Meet The Champion – Dairy Farmer Jack Kearney

Nov 1, 2023 | Climate Change, Farm Viability, Green Architecture

Jack Kearney always wanted to be a dairy farmer and came straight home after agricultural college in 2015 to start farming in partnership with his father Larry and mother Annette just outside Rathcormac in Co. Cork. They have invested heavily in expanding their herd and infrastructure by extensively using the Targeted Agricultural Modernisation Scheme (TAMS) to create the state-of-the-art facilities that they have today.

Jack is constantly striving to learn new skills and is currently a Signposts monitor farmer and participates in several discussion groups. He is increasingly using Low Emission Slurry Spreading (LESS) equipment and multi-species/clover swards to reduce fertiliser costs and improve the financial and environmental sustainability of the farm. Earlier this year Jack was announced as Young Dairy Farmer of the Year 2023 at the National Dairy Awards.

During the milk quota era, the farm had been limited to milking 68 cows and rearing beef stock, although they had been gradually moving away from beef to focus on dairy breeding stock instead. Jack and his parents saw the end of quotas and the launch of TAMS funding as the perfect opportunity to expand the dairy herd significantly. Eight years later, the herd is now at 160 cows, a number that the farm can comfortably sustain on a spring calving, grass-based system.

A modern milking parlour has been built, high quality cow accommodation and slurry storage has been increased, an underpass has been built under the nearby road and now Low Emission Slurry Spreading (LESS) equipment is being used as an essential tool in growing grass cheaply and sustainably. Between the investment in the vacuum tanker and the extra slurry storage, Jack is now in a great position to get the full use out of his slurry as a nutrient for growing grass. “We capture every bit of water in the yard so we can use it to dilute the slurry. We can afford to hold onto the slurry longer into the grass growing part of the year and it has definitely reduced our use of chemical fertiliser. We had a damp July, so we were able to halve the amount of fertiliser on the ryegrass ground and we didn’t spread any fertiliser on the clover ground. We only spread a third of what we would normally spread in July. That’s a big saving.”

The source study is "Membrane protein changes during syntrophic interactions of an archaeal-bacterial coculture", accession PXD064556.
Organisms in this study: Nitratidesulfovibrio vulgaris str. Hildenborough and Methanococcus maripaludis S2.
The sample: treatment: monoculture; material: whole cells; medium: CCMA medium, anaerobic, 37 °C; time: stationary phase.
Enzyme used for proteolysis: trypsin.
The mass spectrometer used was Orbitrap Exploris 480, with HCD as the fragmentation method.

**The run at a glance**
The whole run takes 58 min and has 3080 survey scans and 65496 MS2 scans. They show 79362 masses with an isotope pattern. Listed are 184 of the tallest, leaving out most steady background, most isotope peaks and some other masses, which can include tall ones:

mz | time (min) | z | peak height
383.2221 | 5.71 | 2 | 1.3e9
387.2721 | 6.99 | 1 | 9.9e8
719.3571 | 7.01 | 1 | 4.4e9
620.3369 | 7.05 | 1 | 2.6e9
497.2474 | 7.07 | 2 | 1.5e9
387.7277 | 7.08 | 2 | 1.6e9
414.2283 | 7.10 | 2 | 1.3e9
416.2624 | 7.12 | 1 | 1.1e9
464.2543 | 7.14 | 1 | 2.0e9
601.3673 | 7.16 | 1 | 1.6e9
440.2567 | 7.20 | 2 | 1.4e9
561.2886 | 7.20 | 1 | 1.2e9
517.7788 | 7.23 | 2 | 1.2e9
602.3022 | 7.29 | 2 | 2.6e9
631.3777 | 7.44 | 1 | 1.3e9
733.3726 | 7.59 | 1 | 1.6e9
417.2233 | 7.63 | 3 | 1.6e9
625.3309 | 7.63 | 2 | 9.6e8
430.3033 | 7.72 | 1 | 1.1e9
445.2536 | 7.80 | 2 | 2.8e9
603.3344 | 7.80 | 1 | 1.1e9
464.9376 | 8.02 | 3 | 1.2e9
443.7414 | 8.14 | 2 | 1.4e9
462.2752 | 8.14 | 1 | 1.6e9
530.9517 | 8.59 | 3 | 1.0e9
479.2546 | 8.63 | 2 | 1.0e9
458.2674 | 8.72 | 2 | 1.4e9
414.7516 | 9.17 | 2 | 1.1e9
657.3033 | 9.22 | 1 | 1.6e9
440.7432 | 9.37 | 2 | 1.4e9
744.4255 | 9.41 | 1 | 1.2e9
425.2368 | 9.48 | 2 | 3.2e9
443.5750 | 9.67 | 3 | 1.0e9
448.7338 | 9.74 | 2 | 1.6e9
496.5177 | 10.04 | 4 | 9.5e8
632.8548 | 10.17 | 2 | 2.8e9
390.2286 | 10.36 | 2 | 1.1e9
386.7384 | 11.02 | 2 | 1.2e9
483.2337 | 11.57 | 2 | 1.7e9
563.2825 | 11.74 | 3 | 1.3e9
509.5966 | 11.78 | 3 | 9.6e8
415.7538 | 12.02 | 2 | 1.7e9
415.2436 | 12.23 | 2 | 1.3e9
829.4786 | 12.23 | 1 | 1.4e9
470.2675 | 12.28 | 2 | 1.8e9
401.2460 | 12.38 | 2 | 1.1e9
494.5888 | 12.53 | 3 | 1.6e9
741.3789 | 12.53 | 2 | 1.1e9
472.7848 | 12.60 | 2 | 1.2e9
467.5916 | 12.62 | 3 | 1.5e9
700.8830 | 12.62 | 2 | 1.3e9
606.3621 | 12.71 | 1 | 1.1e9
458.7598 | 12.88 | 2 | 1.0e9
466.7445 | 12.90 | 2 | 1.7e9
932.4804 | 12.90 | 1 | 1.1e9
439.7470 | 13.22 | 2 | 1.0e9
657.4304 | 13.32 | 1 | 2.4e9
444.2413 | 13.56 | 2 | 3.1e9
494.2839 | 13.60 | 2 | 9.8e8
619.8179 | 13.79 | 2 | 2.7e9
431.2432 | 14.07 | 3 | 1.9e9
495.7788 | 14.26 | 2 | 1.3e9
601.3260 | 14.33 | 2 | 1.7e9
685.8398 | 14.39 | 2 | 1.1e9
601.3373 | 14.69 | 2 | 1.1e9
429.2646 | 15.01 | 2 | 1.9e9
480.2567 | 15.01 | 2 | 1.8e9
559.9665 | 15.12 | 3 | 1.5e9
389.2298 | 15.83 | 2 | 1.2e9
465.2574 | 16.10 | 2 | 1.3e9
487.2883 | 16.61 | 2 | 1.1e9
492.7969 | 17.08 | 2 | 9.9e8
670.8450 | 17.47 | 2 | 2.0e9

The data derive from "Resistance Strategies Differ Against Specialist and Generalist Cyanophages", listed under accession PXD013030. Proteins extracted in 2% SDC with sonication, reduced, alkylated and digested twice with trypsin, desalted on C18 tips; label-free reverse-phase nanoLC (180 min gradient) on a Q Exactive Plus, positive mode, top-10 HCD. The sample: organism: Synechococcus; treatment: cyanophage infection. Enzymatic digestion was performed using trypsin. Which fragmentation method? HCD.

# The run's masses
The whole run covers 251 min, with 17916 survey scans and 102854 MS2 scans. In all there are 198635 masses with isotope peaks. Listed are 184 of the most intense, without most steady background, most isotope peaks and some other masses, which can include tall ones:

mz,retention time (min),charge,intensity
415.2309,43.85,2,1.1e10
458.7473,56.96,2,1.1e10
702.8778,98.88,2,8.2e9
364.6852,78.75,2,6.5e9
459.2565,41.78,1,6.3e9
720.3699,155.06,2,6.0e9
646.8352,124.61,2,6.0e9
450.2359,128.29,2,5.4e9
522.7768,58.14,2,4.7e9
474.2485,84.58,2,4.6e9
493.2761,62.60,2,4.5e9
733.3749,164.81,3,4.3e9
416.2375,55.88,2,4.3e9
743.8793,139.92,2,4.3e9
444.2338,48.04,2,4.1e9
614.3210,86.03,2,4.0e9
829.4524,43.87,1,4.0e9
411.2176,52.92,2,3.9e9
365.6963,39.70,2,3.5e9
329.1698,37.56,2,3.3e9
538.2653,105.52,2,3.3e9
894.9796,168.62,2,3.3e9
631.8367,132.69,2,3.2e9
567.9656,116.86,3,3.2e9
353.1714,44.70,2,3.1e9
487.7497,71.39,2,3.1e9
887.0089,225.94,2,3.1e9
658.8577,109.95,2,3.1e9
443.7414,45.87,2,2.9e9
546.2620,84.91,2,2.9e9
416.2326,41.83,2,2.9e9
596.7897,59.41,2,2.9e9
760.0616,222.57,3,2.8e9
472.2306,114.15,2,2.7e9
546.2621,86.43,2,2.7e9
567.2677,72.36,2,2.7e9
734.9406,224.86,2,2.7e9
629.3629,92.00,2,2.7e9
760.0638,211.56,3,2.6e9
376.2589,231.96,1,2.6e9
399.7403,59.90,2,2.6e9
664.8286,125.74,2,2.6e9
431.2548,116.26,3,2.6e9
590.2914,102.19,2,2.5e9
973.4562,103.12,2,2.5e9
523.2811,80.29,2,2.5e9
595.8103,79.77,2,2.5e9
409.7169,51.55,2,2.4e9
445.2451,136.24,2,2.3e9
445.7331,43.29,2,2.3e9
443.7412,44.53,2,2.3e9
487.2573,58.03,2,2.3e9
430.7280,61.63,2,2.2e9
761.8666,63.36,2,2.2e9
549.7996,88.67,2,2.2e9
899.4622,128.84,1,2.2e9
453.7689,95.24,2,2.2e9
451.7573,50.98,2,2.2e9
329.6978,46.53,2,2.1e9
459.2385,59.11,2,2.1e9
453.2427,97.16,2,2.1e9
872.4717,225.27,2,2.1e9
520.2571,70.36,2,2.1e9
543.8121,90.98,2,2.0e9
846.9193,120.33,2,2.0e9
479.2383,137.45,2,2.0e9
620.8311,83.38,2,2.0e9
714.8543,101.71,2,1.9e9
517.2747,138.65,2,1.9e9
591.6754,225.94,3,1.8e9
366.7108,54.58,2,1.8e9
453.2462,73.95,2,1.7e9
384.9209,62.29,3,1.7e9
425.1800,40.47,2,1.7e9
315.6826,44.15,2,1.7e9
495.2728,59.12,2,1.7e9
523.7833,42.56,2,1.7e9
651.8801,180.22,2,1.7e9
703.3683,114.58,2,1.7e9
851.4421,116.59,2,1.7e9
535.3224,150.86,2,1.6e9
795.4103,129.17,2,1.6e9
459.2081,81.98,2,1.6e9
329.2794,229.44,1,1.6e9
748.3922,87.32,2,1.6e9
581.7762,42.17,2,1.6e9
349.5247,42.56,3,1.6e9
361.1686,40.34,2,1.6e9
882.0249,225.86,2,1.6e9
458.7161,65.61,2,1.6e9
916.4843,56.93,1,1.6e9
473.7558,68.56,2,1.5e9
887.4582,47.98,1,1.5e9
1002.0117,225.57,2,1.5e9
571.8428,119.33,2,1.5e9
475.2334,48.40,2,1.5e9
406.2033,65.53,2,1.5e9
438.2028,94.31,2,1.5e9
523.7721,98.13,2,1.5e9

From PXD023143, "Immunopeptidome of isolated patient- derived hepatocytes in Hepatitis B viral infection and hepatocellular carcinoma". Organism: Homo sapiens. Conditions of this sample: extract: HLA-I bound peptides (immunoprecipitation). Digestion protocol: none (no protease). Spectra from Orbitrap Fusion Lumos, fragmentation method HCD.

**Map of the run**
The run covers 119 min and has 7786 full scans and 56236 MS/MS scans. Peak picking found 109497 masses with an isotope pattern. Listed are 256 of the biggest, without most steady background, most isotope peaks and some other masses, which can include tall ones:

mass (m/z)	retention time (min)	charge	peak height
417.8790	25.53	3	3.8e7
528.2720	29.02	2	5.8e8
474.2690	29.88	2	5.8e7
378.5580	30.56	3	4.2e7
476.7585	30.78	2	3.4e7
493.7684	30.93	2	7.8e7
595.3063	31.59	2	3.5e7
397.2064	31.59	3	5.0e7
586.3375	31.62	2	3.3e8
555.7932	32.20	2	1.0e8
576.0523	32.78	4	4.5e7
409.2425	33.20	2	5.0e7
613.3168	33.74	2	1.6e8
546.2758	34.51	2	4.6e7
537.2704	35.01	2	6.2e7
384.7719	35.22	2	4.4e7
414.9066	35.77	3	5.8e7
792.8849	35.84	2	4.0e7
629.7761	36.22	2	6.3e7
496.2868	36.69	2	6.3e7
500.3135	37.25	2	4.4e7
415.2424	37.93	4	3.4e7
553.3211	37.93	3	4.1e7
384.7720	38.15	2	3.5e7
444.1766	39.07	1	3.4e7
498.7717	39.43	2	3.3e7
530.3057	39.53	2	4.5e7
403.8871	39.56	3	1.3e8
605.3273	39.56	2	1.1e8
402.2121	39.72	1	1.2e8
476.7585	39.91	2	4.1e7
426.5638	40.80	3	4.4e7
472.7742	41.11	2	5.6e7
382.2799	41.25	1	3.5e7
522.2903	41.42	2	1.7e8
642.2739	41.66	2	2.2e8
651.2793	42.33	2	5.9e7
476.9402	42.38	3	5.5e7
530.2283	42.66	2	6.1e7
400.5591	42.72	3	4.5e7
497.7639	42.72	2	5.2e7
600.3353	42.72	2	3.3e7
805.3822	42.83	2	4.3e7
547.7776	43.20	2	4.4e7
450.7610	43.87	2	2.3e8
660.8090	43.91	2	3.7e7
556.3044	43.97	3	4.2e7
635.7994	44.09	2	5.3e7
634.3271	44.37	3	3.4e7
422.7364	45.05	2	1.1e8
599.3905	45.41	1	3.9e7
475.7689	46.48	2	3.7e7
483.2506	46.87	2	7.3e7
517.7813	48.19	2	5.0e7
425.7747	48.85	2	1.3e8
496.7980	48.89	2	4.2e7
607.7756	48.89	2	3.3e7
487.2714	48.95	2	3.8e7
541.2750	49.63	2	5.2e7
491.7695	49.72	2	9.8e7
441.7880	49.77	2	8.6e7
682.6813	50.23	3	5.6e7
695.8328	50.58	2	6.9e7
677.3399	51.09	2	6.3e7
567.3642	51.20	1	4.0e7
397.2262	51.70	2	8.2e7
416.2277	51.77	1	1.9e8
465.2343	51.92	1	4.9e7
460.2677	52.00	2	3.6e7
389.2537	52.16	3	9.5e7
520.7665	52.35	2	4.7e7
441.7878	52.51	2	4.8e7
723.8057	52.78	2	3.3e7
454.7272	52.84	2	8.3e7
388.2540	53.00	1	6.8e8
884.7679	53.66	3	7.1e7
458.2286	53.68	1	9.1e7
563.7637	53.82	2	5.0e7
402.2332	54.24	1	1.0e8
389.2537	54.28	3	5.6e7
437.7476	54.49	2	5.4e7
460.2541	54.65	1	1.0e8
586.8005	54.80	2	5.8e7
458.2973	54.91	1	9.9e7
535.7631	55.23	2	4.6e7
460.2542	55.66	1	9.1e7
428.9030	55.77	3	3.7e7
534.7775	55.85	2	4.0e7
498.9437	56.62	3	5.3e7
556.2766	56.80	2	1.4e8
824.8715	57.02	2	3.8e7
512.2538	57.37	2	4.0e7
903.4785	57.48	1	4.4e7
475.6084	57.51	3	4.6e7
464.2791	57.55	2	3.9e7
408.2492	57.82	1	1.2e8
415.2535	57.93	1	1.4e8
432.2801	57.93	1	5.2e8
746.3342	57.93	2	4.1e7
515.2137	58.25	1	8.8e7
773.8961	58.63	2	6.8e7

Jack is humble and self-effacing about winning the Young Dairy Farmer 2023 award, but it is easy to see why he was selected. His attitude to financial and environmental sustainability while being open to outside advice and ideas is impressive. His business decisions also never lose sight of the importance of having a sustainable work/life balance. He is currently applying under TAMS3 to invest in heat detection collars and automatic drafting facilities. “This is a labour decision that will allow us to bring in relief milkers and not have to rely on them to draft cows for AI because, to be honest, some relief milkers are not knowledgeable enough to do it. So, TAMS3 funding will enable us to take a little break from the farm after the springtime.”

After nearly a decade of hard work and strong planning, the Kearney farm is now a great example for the whole industry for how an intensive family-owned dairy farm can be both financially and environmentally sustainable while providing a good quality of life.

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